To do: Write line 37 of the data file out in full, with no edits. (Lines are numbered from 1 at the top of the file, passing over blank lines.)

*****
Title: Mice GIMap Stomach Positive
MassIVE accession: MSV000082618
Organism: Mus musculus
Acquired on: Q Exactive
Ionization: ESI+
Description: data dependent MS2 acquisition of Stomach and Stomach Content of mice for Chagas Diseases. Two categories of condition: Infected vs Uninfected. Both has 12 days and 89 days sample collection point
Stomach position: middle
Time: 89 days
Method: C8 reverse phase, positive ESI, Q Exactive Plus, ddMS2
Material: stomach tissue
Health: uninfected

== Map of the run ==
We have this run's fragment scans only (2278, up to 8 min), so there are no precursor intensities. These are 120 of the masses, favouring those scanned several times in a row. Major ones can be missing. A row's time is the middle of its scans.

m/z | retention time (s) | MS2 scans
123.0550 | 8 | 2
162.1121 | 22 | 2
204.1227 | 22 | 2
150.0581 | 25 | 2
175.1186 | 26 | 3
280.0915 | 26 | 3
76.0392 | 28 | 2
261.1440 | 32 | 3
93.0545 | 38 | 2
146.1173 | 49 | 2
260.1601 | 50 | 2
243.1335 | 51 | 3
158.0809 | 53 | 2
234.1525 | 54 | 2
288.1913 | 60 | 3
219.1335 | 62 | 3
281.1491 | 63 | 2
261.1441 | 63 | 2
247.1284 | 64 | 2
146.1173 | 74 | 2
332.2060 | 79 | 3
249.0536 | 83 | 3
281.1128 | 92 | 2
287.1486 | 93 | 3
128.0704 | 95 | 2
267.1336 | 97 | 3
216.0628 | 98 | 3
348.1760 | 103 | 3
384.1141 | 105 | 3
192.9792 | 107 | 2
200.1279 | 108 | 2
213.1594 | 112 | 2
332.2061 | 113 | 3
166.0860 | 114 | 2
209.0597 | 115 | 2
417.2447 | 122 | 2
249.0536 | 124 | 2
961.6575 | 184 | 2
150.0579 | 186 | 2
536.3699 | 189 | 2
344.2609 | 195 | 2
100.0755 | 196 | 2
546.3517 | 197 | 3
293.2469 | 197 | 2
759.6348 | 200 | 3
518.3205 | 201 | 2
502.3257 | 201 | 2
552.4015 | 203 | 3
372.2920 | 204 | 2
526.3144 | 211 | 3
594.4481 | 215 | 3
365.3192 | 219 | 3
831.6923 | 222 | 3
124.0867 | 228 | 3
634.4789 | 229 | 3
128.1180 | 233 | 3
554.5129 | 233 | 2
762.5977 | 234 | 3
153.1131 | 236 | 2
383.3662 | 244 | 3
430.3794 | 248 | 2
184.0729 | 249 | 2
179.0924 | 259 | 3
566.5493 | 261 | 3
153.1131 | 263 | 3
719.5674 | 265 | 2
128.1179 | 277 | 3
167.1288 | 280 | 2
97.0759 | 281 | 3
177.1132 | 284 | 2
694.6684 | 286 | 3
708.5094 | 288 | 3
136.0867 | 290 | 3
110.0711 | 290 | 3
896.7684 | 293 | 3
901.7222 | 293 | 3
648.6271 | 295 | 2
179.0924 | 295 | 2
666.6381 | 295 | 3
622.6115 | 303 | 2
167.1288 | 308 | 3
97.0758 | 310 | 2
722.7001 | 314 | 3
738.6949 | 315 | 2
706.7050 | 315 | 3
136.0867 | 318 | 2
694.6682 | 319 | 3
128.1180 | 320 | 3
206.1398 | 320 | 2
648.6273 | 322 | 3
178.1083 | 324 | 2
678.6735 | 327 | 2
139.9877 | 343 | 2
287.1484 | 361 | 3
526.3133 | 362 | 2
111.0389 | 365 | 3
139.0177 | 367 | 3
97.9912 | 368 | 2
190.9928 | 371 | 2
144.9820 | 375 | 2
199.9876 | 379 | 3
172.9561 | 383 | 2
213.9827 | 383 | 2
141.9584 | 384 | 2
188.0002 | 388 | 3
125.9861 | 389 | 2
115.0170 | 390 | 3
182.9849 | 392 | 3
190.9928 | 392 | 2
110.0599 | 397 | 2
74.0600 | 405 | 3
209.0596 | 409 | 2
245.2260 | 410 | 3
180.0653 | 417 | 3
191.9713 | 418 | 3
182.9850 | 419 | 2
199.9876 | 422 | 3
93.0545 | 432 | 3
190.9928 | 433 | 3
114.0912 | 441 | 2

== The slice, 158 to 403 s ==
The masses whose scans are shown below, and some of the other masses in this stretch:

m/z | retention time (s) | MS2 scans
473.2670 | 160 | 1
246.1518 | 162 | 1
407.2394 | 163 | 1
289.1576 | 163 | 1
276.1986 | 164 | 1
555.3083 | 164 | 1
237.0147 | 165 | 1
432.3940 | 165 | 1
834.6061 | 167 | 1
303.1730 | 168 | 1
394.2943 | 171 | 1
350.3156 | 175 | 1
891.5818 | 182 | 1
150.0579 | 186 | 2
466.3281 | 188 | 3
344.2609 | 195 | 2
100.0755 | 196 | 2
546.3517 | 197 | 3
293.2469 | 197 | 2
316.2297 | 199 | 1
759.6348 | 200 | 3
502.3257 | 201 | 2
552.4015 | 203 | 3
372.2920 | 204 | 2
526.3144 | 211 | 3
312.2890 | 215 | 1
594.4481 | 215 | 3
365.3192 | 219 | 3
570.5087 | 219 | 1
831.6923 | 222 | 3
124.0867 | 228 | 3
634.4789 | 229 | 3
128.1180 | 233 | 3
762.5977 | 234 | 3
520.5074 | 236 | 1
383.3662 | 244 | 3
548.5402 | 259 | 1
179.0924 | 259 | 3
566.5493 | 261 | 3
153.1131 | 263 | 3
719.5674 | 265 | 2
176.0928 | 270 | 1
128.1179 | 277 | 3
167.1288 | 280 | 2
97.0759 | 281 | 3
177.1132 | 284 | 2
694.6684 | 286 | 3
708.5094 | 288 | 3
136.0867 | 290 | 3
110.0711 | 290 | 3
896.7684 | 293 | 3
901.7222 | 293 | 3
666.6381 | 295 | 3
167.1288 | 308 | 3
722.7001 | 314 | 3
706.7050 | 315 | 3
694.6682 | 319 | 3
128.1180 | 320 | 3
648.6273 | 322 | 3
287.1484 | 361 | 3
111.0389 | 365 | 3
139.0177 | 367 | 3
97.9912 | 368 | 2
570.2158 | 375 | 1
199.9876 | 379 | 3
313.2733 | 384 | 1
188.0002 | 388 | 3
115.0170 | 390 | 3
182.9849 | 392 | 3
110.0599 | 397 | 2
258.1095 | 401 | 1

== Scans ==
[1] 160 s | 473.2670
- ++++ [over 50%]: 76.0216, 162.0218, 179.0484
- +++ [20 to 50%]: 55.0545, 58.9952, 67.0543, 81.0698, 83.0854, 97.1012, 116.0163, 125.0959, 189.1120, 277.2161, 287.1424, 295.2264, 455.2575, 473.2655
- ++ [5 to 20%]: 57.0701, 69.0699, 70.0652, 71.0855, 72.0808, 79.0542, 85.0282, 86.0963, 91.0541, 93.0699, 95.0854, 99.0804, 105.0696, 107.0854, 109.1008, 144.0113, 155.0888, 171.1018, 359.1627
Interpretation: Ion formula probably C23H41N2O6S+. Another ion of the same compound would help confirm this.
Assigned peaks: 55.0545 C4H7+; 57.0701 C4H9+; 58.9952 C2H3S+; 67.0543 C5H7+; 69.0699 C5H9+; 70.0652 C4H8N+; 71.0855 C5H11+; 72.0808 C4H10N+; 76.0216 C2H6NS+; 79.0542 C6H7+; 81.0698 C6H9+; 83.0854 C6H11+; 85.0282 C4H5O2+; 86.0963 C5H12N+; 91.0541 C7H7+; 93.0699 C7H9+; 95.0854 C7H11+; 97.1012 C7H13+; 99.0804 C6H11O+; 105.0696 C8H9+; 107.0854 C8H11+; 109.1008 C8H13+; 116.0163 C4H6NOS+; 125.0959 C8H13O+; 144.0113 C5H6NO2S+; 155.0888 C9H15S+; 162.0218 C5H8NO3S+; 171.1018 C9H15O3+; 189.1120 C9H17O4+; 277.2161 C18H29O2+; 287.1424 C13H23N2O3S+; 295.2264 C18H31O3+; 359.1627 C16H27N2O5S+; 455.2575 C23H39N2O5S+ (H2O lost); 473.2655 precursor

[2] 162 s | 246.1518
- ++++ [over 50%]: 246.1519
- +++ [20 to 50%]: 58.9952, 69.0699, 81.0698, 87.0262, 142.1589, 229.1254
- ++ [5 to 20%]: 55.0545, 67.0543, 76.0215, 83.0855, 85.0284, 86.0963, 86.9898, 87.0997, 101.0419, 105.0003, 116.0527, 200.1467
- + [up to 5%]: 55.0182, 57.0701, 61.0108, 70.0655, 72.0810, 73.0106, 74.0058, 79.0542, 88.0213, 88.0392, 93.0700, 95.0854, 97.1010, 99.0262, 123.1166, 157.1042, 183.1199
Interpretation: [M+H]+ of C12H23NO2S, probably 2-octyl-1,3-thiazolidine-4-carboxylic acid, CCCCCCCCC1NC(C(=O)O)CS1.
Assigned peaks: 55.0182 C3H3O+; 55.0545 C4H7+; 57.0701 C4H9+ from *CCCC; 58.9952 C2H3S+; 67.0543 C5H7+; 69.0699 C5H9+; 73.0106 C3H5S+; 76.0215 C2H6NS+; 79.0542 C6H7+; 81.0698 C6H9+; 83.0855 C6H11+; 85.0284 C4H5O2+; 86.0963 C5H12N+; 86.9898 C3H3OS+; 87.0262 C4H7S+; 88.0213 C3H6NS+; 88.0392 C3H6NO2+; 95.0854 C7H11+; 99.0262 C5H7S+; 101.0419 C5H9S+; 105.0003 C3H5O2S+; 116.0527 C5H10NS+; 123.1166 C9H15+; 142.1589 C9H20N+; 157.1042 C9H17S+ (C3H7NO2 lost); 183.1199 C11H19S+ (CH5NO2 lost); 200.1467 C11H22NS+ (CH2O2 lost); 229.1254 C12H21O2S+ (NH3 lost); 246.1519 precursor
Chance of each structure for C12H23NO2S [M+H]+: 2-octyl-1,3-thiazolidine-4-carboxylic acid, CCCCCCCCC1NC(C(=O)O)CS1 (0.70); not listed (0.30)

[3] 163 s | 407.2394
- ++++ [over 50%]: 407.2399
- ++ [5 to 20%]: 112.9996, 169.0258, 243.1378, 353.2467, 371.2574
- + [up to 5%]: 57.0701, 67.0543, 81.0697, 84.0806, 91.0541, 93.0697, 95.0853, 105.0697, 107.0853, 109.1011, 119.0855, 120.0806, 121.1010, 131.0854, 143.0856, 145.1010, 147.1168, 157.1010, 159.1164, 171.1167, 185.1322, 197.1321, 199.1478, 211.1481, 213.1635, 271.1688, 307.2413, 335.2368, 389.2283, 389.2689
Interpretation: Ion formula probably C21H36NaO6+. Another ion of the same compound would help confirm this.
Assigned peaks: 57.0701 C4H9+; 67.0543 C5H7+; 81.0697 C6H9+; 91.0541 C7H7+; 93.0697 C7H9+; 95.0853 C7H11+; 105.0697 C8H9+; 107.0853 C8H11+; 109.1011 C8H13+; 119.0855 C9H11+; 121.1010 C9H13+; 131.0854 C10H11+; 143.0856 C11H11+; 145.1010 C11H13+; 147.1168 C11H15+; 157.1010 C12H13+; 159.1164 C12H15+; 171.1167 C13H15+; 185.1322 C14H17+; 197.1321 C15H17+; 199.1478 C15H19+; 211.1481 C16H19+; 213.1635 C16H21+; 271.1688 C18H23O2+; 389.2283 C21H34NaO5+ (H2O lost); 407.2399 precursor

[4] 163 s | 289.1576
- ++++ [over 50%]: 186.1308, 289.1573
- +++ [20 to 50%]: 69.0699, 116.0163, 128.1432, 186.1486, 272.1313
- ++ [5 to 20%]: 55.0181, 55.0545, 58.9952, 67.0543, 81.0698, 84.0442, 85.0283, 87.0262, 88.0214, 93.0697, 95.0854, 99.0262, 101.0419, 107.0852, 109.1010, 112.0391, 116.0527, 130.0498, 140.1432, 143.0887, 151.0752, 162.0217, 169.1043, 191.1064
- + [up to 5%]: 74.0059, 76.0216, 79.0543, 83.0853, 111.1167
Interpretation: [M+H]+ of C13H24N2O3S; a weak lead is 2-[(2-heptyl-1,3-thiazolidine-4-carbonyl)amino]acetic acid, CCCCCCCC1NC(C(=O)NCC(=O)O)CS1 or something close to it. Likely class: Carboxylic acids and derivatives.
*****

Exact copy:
281.1128 | 92 | 2